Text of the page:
Emerald is one of the most valuable and strikingly colored gemstones. If you are thinking about buying engagement rings and other jewelry pieces, emerald makes a wise investment. But while emerald jewelry pieces are always charming and appealing, not all loose emerald stones are as valuable. Aside from considering emerald cut, carat and color, you also need to learn about emerald clarity.
Picking the best loose emerald Tuerkis gemstones is not as simple as picking the largest perfectly cut stones. Although the cut and size of the gemstone influences its beauty and value, emerald clarity dictates the quality and rarity of every piece. Clean emerald is considered rare and highly valuable because this gemstone often has many inclusions. Yellow and black spots, hole, fissure and dichroism are common imperfections of loose emerald stones. Also, older jewelry pieces with this stone may acquire micaceous, cracks and other form of damage over the years. These inclusions degrade the purity of gemstones. Hence, clean and clear stones assume higher value.
Gemstone inclusions are not just imperfections. They serve as the emerald’s fingerprint, which distinguishes it from diamonds, sapphires and rubies. While minimal inclusions translate to higher value, the presence of inclusions also determine genuine gemstones from synthetic or imitations.
The absence of inclusions does not automatically render a gemstone valuable as “perfect” gemstones initially suspected as imitation or synthetic. Hence, this issue is resolved by measuring or determining the clarity of the stone. In the case of loose gemstones, clarity is measured using a small magnifying glass called “jeweler’s loup”, which deliver up to 10-power magnification. Gemstones are formed under unique circumstances, which mean that they usually are created from unique combinations of trace minerals. This explains the differences in the color and identifying marks that loose emerald gemstones acquire.
Emeralds are actually classified into certain types, which is based on the presence of inclusions. The Gemological Institute of America use the scale VVS to I3 with loose emerald gemstones. Very, very slightly included (VVS) refer to emeralds with easily identifiable inclusions, which are often seen only under 10-power magnification. Very slightly included (VS) refer to those with obvious inclusions, visible to the naked eye. Slightly included (Sl1) types refer to those with prominent and numerous inclusions that can be seen in the naked eye. Slightly included (Sl2) refer to those with very prominent inclusions. Included1 (I1) refers to those with inclusions that are obvious to the naked eye. Included2 (I2) gemstones usually refer to low-value gems because of severe inclusions. Lastly, Included3 (I3) types are gemstones with obvious inclusions that degrade appearance as well as durability.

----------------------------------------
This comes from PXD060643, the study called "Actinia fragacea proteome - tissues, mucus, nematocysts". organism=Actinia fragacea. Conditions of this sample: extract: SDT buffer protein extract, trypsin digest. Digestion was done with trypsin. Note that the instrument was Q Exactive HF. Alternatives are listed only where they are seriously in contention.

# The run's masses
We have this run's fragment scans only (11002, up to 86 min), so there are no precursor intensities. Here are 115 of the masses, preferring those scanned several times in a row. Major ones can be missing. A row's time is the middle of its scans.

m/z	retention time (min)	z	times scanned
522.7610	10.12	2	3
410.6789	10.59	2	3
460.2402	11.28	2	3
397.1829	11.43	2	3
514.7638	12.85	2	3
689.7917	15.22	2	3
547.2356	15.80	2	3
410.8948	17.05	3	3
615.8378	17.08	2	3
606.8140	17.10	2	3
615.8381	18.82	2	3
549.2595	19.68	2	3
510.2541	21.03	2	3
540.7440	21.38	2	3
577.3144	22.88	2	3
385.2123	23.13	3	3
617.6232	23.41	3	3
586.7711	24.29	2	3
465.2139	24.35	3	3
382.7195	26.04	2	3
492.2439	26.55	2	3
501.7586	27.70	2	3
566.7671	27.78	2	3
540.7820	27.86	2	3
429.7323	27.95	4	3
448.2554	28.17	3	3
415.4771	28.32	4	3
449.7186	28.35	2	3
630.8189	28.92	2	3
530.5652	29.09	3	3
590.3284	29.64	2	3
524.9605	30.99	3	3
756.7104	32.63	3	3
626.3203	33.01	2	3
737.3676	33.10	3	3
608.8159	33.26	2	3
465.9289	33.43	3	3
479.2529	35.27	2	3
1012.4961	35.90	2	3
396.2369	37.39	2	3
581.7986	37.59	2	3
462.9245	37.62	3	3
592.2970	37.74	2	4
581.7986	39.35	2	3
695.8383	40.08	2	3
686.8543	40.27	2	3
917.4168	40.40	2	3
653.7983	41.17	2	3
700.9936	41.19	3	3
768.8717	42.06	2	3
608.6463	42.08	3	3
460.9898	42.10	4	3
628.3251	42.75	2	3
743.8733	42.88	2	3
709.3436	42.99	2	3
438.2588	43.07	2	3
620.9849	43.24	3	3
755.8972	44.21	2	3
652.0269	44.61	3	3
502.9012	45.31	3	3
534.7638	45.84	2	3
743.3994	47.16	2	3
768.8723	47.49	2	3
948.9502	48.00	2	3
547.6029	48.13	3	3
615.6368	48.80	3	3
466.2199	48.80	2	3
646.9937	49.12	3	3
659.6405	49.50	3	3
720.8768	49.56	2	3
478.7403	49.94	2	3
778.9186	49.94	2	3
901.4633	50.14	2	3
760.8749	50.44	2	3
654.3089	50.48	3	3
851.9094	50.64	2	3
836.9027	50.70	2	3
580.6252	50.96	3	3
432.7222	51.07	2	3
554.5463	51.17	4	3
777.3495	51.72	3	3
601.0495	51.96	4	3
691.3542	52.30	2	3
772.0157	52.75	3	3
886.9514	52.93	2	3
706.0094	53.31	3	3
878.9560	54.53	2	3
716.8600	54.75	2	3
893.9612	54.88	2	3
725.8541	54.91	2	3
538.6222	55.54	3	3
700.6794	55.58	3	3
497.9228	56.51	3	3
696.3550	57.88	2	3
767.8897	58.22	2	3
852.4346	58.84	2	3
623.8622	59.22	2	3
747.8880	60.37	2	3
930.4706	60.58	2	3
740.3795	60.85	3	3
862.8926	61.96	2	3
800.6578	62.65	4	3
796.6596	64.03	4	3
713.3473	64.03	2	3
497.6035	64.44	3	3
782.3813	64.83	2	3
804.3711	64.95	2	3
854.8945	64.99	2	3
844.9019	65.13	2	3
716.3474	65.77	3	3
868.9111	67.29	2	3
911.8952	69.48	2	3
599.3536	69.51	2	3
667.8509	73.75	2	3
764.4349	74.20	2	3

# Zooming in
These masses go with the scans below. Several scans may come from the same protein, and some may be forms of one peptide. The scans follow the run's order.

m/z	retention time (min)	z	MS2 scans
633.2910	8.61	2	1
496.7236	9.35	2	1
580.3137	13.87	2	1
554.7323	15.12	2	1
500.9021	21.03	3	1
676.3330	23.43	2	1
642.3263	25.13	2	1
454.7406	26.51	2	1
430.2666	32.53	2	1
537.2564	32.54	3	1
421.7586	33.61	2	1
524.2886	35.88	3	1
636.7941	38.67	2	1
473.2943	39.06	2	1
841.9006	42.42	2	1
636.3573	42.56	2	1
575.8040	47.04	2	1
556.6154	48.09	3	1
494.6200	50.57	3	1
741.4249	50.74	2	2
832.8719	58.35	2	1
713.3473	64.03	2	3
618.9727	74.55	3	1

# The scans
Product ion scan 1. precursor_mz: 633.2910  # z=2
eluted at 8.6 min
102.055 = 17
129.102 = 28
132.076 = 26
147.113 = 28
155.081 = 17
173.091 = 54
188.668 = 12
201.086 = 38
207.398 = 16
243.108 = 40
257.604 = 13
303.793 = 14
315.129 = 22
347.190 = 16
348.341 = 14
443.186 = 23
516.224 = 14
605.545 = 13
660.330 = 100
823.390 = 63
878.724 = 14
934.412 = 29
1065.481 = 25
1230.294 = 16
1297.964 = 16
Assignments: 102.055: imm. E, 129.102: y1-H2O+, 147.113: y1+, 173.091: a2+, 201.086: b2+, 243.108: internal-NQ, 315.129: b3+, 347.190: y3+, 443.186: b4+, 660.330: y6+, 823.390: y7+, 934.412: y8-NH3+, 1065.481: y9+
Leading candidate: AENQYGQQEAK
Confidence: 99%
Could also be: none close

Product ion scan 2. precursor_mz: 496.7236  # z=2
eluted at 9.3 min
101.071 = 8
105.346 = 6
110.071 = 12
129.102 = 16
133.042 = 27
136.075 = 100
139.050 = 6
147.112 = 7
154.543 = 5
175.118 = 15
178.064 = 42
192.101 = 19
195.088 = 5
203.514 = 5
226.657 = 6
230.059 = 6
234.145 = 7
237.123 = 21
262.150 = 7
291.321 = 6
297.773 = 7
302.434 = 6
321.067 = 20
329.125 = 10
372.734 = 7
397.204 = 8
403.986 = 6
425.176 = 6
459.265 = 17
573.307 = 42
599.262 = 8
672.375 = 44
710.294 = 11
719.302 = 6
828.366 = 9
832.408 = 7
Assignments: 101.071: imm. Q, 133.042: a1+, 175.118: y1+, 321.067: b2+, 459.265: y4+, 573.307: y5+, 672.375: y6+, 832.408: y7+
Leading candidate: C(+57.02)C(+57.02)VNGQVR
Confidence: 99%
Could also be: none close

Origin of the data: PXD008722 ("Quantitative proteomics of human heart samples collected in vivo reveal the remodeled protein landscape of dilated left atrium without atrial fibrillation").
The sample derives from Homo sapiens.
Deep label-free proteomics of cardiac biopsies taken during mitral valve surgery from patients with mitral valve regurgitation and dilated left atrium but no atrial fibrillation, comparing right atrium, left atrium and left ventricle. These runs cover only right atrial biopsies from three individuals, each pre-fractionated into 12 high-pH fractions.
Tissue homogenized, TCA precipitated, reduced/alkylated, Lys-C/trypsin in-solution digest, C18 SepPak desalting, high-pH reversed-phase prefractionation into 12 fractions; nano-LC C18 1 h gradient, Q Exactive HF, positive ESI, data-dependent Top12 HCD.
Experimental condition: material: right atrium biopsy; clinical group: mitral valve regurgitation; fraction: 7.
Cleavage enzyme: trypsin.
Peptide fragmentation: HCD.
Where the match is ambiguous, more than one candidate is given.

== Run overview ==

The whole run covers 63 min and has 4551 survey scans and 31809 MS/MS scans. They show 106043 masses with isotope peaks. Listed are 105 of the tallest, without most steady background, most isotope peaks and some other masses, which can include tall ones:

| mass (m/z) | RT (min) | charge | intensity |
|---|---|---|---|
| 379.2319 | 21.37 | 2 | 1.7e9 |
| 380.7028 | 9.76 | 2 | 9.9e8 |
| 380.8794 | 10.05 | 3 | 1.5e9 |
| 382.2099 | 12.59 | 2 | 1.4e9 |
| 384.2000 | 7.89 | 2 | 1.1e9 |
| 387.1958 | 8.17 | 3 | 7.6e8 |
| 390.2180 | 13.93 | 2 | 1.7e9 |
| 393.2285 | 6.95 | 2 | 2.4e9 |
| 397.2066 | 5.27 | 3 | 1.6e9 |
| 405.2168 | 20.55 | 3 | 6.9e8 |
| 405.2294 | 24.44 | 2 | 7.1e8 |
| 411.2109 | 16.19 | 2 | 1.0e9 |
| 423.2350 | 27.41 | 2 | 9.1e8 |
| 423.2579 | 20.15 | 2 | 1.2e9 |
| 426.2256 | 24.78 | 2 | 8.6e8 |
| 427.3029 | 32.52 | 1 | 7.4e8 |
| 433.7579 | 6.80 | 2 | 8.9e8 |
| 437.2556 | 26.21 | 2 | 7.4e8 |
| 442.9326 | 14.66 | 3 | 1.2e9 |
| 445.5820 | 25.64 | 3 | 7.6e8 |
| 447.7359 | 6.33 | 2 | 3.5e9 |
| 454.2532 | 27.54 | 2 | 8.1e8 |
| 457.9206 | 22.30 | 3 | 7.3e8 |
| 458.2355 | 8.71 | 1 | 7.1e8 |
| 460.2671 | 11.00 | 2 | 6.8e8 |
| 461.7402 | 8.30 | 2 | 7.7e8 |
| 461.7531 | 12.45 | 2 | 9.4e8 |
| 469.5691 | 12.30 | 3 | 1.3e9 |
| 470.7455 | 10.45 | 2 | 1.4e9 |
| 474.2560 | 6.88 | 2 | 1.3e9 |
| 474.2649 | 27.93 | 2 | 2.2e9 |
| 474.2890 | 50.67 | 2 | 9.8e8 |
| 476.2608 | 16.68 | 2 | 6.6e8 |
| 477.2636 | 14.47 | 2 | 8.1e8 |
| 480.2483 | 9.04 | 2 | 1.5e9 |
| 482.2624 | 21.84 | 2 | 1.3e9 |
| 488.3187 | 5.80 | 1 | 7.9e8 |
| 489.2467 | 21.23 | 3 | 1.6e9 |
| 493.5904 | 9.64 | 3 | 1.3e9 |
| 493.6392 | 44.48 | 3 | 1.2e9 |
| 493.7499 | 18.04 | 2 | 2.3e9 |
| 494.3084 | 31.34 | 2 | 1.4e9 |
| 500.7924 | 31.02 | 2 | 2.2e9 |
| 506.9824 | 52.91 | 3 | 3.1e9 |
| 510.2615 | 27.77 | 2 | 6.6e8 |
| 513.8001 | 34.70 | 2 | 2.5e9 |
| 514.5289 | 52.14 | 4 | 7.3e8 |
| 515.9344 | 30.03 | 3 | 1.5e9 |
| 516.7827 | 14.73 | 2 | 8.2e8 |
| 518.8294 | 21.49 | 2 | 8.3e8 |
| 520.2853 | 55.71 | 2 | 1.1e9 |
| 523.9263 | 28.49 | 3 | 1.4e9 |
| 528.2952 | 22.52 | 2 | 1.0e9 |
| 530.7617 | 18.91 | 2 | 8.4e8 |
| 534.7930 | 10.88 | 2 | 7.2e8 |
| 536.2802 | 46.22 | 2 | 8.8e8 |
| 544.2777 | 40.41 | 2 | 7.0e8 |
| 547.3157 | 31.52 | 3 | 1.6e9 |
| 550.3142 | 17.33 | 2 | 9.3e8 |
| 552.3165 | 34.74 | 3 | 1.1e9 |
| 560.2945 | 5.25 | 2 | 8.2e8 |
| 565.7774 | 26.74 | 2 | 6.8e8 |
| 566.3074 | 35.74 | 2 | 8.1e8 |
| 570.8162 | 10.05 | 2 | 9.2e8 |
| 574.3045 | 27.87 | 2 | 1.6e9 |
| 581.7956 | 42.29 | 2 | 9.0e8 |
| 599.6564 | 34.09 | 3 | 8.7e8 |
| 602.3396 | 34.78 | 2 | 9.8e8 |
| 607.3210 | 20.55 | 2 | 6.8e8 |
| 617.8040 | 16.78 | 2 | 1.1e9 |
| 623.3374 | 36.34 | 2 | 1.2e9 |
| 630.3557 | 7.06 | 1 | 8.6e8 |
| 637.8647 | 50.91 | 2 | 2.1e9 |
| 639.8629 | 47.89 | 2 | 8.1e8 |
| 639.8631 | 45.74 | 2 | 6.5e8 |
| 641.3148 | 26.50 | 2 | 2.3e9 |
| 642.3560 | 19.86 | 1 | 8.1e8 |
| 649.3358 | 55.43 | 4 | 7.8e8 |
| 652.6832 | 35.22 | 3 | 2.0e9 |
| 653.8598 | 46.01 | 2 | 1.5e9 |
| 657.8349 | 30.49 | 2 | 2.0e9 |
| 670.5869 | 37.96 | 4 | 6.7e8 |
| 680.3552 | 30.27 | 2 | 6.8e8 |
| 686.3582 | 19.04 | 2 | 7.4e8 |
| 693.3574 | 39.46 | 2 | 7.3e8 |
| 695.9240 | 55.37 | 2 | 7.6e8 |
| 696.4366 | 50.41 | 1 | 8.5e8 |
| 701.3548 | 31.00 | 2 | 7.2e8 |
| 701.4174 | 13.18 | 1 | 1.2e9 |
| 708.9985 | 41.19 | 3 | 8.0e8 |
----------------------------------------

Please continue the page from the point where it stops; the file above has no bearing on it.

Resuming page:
For loose emerald gemstones, the VVS or I1 group usually gives the best clarity and highest value. Minute inclusions or minimal imperfections are observed in SL1 and I4 group. If you are looking for engagement rings and other emerald pieces with higher clarity, liveliness and overall brilliance, you can choose from the pieces classified under these groups. In truth, emeralds are highly included gemstones. Hence, they may undergo clarity enhancement to minimize the flaws and increase resistance to cracking and breaking. Clarity enhancement is traditionally done using oil (cedar oil) to fill the fissures, holes and other inclusions in the gemstone. In some cases, materials like epoxy or resin is used on gemstones that are particularly vulnerable to high temperature.